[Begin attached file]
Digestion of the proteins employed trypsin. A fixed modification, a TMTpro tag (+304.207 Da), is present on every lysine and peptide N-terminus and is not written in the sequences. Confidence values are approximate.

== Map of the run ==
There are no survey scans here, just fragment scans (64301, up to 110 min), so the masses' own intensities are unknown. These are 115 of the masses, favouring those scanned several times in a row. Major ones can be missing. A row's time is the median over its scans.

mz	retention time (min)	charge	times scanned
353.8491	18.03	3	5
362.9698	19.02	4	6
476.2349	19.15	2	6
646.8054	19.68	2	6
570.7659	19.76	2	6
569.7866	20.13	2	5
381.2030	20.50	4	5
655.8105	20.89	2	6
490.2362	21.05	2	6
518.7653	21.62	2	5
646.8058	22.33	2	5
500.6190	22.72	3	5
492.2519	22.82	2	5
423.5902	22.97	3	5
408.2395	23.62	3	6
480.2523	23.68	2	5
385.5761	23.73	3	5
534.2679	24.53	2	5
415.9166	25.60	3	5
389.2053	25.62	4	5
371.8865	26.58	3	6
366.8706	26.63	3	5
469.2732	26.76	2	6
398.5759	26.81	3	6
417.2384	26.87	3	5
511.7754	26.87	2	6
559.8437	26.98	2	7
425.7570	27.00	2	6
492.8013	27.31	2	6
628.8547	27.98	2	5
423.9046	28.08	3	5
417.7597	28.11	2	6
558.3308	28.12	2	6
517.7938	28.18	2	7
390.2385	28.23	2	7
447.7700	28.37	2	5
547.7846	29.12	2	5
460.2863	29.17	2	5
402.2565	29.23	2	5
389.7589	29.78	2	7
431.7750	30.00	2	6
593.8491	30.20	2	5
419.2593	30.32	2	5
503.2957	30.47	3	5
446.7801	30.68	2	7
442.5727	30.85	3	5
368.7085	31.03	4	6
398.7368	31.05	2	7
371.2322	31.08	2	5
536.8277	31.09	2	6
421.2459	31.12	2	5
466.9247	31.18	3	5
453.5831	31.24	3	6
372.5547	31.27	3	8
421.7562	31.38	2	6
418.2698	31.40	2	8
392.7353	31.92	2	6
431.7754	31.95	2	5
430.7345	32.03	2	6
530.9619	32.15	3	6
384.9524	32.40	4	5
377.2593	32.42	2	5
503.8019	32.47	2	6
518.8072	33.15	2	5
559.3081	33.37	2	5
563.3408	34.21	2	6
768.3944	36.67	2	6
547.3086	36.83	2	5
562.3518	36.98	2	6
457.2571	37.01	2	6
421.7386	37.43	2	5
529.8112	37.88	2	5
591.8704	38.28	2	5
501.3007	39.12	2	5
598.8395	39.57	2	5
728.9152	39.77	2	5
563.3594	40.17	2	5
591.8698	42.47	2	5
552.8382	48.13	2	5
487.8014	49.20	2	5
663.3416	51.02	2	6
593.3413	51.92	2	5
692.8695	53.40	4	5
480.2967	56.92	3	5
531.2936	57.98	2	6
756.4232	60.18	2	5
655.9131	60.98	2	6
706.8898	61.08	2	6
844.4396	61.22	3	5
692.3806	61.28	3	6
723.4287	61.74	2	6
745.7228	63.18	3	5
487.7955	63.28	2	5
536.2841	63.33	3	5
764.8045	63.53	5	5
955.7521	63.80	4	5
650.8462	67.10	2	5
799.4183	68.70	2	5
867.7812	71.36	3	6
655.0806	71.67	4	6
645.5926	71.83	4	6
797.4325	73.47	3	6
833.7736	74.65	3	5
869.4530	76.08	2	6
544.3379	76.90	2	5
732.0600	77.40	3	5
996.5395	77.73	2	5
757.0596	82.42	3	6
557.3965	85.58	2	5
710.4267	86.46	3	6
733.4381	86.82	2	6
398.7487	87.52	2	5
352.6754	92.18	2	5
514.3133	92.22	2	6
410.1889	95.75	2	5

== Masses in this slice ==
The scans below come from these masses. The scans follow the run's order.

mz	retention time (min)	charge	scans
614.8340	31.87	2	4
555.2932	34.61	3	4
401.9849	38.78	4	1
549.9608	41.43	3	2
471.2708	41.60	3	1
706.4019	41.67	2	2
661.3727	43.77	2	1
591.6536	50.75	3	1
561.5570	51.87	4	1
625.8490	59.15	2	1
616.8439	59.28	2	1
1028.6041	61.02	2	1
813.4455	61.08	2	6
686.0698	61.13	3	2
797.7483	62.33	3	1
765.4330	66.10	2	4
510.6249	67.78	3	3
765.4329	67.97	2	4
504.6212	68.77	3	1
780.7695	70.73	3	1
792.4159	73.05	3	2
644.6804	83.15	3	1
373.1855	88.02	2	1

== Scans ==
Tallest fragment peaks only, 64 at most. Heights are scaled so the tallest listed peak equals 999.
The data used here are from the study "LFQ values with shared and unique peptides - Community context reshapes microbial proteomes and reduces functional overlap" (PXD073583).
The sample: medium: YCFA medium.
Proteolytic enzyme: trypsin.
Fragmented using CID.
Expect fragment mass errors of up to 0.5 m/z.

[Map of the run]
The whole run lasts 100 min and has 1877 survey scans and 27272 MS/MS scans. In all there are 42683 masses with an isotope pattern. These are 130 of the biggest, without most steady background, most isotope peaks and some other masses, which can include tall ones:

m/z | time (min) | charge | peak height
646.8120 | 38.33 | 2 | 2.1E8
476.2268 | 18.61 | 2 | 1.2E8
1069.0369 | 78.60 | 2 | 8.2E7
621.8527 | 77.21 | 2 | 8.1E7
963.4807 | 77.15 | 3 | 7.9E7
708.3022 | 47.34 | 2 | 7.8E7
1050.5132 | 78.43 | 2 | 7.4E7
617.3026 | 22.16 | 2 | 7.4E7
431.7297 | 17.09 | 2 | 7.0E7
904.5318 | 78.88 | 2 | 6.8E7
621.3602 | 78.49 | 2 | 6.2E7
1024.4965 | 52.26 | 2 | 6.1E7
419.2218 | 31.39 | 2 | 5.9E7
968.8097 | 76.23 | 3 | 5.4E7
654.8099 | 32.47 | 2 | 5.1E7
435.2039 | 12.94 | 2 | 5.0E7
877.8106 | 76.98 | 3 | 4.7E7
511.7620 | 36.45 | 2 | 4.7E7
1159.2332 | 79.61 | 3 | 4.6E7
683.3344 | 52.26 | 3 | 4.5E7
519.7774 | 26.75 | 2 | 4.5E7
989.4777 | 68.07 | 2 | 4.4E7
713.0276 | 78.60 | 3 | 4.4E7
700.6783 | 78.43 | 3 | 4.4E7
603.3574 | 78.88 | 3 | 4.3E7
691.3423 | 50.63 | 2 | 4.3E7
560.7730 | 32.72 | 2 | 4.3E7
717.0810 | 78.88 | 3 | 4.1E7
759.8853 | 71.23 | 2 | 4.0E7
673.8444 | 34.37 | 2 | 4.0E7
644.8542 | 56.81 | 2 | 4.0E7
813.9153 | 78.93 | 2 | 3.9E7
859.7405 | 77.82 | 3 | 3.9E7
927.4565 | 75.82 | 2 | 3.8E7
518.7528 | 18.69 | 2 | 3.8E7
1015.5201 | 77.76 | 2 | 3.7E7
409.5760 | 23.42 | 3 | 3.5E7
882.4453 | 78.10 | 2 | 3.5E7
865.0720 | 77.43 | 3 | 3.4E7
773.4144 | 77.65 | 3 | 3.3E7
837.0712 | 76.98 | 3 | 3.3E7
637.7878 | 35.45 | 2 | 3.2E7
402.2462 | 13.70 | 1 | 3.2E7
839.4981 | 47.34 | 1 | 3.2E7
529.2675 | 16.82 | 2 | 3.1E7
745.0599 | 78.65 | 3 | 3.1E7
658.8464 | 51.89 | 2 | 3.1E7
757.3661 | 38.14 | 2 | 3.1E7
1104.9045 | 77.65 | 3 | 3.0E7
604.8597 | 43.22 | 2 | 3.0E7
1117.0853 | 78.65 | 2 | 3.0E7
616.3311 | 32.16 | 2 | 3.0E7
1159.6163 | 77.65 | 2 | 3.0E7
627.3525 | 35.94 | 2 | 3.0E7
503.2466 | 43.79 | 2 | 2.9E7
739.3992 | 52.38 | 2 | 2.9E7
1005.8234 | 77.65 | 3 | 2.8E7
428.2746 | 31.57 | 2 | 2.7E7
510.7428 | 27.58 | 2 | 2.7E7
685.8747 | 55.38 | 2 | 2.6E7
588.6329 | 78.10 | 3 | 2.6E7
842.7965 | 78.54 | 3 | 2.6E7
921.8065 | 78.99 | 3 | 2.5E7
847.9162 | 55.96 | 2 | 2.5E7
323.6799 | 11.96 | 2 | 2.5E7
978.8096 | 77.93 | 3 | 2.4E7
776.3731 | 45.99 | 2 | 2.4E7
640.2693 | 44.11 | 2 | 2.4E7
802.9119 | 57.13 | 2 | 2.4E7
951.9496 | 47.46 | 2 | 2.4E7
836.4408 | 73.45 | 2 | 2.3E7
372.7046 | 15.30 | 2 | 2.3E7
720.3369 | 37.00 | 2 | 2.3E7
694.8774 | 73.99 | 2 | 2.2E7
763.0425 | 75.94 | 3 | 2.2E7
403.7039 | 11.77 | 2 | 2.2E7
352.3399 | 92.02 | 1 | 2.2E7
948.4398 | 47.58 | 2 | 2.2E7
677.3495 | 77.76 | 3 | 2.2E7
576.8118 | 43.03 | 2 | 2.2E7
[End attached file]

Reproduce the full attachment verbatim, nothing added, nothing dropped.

Digestion of the proteins employed trypsin. A fixed modification, a TMTpro tag (+304.207 Da), is present on every lysine and peptide N-terminus and is not written in the sequences. Confidence values are approximate.

== Map of the run ==
There are no survey scans here, just fragment scans (64301, up to 110 min), so the masses' own intensities are unknown. These are 115 of the masses, favouring those scanned several times in a row. Major ones can be missing. A row's time is the median over its scans.

mz	retention time (min)	charge	times scanned
353.8491	18.03	3	5
362.9698	19.02	4	6
476.2349	19.15	2	6
646.8054	19.68	2	6
570.7659	19.76	2	6
569.7866	20.13	2	5
381.2030	20.50	4	5
655.8105	20.89	2	6
490.2362	21.05	2	6
518.7653	21.62	2	5
646.8058	22.33	2	5
500.6190	22.72	3	5
492.2519	22.82	2	5
423.5902	22.97	3	5
408.2395	23.62	3	6
480.2523	23.68	2	5
385.5761	23.73	3	5
534.2679	24.53	2	5
415.9166	25.60	3	5
389.2053	25.62	4	5
371.8865	26.58	3	6
366.8706	26.63	3	5
469.2732	26.76	2	6
398.5759	26.81	3	6
417.2384	26.87	3	5
511.7754	26.87	2	6
559.8437	26.98	2	7
425.7570	27.00	2	6
492.8013	27.31	2	6
628.8547	27.98	2	5
423.9046	28.08	3	5
417.7597	28.11	2	6
558.3308	28.12	2	6
517.7938	28.18	2	7
390.2385	28.23	2	7
447.7700	28.37	2	5
547.7846	29.12	2	5
460.2863	29.17	2	5
402.2565	29.23	2	5
389.7589	29.78	2	7
431.7750	30.00	2	6
593.8491	30.20	2	5
419.2593	30.32	2	5
503.2957	30.47	3	5
446.7801	30.68	2	7
442.5727	30.85	3	5
368.7085	31.03	4	6
398.7368	31.05	2	7
371.2322	31.08	2	5
536.8277	31.09	2	6
421.2459	31.12	2	5
466.9247	31.18	3	5
453.5831	31.24	3	6
372.5547	31.27	3	8
421.7562	31.38	2	6
418.2698	31.40	2	8
392.7353	31.92	2	6
431.7754	31.95	2	5
430.7345	32.03	2	6
530.9619	32.15	3	6
384.9524	32.40	4	5
377.2593	32.42	2	5
503.8019	32.47	2	6
518.8072	33.15	2	5
559.3081	33.37	2	5
563.3408	34.21	2	6
768.3944	36.67	2	6
547.3086	36.83	2	5
562.3518	36.98	2	6
457.2571	37.01	2	6
421.7386	37.43	2	5
529.8112	37.88	2	5
591.8704	38.28	2	5
501.3007	39.12	2	5
598.8395	39.57	2	5
728.9152	39.77	2	5
563.3594	40.17	2	5
591.8698	42.47	2	5
552.8382	48.13	2	5
487.8014	49.20	2	5
663.3416	51.02	2	6
593.3413	51.92	2	5
692.8695	53.40	4	5
480.2967	56.92	3	5
531.2936	57.98	2	6
756.4232	60.18	2	5
655.9131	60.98	2	6
706.8898	61.08	2	6
844.4396	61.22	3	5
692.3806	61.28	3	6
723.4287	61.74	2	6
745.7228	63.18	3	5
487.7955	63.28	2	5
536.2841	63.33	3	5
764.8045	63.53	5	5
955.7521	63.80	4	5
650.8462	67.10	2	5
799.4183	68.70	2	5
867.7812	71.36	3	6
655.0806	71.67	4	6
645.5926	71.83	4	6
797.4325	73.47	3	6
833.7736	74.65	3	5
869.4530	76.08	2	6
544.3379	76.90	2	5
732.0600	77.40	3	5
996.5395	77.73	2	5
757.0596	82.42	3	6
557.3965	85.58	2	5
710.4267	86.46	3	6
733.4381	86.82	2	6
398.7487	87.52	2	5
352.6754	92.18	2	5
514.3133	92.22	2	6
410.1889	95.75	2	5

== Masses in this slice ==
The scans below come from these masses. The scans follow the run's order.

mz	retention time (min)	charge	scans
614.8340	31.87	2	4
555.2932	34.61	3	4
401.9849	38.78	4	1
549.9608	41.43	3	2
471.2708	41.60	3	1
706.4019	41.67	2	2
661.3727	43.77	2	1
591.6536	50.75	3	1
561.5570	51.87	4	1
625.8490	59.15	2	1
616.8439	59.28	2	1
1028.6041	61.02	2	1
813.4455	61.08	2	6
686.0698	61.13	3	2
797.7483	62.33	3	1
765.4330	66.10	2	4
510.6249	67.78	3	3
765.4329	67.97	2	4
504.6212	68.77	3	1
780.7695	70.73	3	1
792.4159	73.05	3	2
644.6804	83.15	3	1
373.1855	88.02	2	1

== Scans ==
Tallest fragment peaks only, 64 at most. Heights are scaled so the tallest listed peak equals 999.
The data used here are from the study "LFQ values with shared and unique peptides - Community context reshapes microbial proteomes and reduces functional overlap" (PXD073583).
The sample: medium: YCFA medium.
Proteolytic enzyme: trypsin.
Fragmented using CID.
Expect fragment mass errors of up to 0.5 m/z.

[Map of the run]
The whole run lasts 100 min and has 1877 survey scans and 27272 MS/MS scans. In all there are 42683 masses with an isotope pattern. These are 130 of the biggest, without most steady background, most isotope peaks and some other masses, which can include tall ones:

m/z | time (min) | charge | peak height
646.8120 | 38.33 | 2 | 2.1E8
476.2268 | 18.61 | 2 | 1.2E8
1069.0369 | 78.60 | 2 | 8.2E7
621.8527 | 77.21 | 2 | 8.1E7
963.4807 | 77.15 | 3 | 7.9E7
708.3022 | 47.34 | 2 | 7.8E7
1050.5132 | 78.43 | 2 | 7.4E7
617.3026 | 22.16 | 2 | 7.4E7
431.7297 | 17.09 | 2 | 7.0E7
904.5318 | 78.88 | 2 | 6.8E7
621.3602 | 78.49 | 2 | 6.2E7
1024.4965 | 52.26 | 2 | 6.1E7
419.2218 | 31.39 | 2 | 5.9E7
968.8097 | 76.23 | 3 | 5.4E7
654.8099 | 32.47 | 2 | 5.1E7
435.2039 | 12.94 | 2 | 5.0E7
877.8106 | 76.98 | 3 | 4.7E7
511.7620 | 36.45 | 2 | 4.7E7
1159.2332 | 79.61 | 3 | 4.6E7
683.3344 | 52.26 | 3 | 4.5E7
519.7774 | 26.75 | 2 | 4.5E7
989.4777 | 68.07 | 2 | 4.4E7
713.0276 | 78.60 | 3 | 4.4E7
700.6783 | 78.43 | 3 | 4.4E7
603.3574 | 78.88 | 3 | 4.3E7
691.3423 | 50.63 | 2 | 4.3E7
560.7730 | 32.72 | 2 | 4.3E7
717.0810 | 78.88 | 3 | 4.1E7
759.8853 | 71.23 | 2 | 4.0E7
673.8444 | 34.37 | 2 | 4.0E7
644.8542 | 56.81 | 2 | 4.0E7
813.9153 | 78.93 | 2 | 3.9E7
859.7405 | 77.82 | 3 | 3.9E7
927.4565 | 75.82 | 2 | 3.8E7
518.7528 | 18.69 | 2 | 3.8E7
1015.5201 | 77.76 | 2 | 3.7E7
409.5760 | 23.42 | 3 | 3.5E7
882.4453 | 78.10 | 2 | 3.5E7
865.0720 | 77.43 | 3 | 3.4E7
773.4144 | 77.65 | 3 | 3.3E7
837.0712 | 76.98 | 3 | 3.3E7
637.7878 | 35.45 | 2 | 3.2E7
402.2462 | 13.70 | 1 | 3.2E7
839.4981 | 47.34 | 1 | 3.2E7
529.2675 | 16.82 | 2 | 3.1E7
745.0599 | 78.65 | 3 | 3.1E7
658.8464 | 51.89 | 2 | 3.1E7
757.3661 | 38.14 | 2 | 3.1E7
1104.9045 | 77.65 | 3 | 3.0E7
604.8597 | 43.22 | 2 | 3.0E7
1117.0853 | 78.65 | 2 | 3.0E7
616.3311 | 32.16 | 2 | 3.0E7
1159.6163 | 77.65 | 2 | 3.0E7
627.3525 | 35.94 | 2 | 3.0E7
503.2466 | 43.79 | 2 | 2.9E7
739.3992 | 52.38 | 2 | 2.9E7
1005.8234 | 77.65 | 3 | 2.8E7
428.2746 | 31.57 | 2 | 2.7E7
510.7428 | 27.58 | 2 | 2.7E7
685.8747 | 55.38 | 2 | 2.6E7
588.6329 | 78.10 | 3 | 2.6E7
842.7965 | 78.54 | 3 | 2.6E7
921.8065 | 78.99 | 3 | 2.5E7
847.9162 | 55.96 | 2 | 2.5E7
323.6799 | 11.96 | 2 | 2.5E7
978.8096 | 77.93 | 3 | 2.4E7
776.3731 | 45.99 | 2 | 2.4E7
640.2693 | 44.11 | 2 | 2.4E7
802.9119 | 57.13 | 2 | 2.4E7
951.9496 | 47.46 | 2 | 2.4E7
836.4408 | 73.45 | 2 | 2.3E7
372.7046 | 15.30 | 2 | 2.3E7
720.3369 | 37.00 | 2 | 2.3E7
694.8774 | 73.99 | 2 | 2.2E7
763.0425 | 75.94 | 3 | 2.2E7
403.7039 | 11.77 | 2 | 2.2E7
352.3399 | 92.02 | 1 | 2.2E7
948.4398 | 47.58 | 2 | 2.2E7
677.3495 | 77.76 | 3 | 2.2E7
576.8118 | 43.03 | 2 | 2.2E7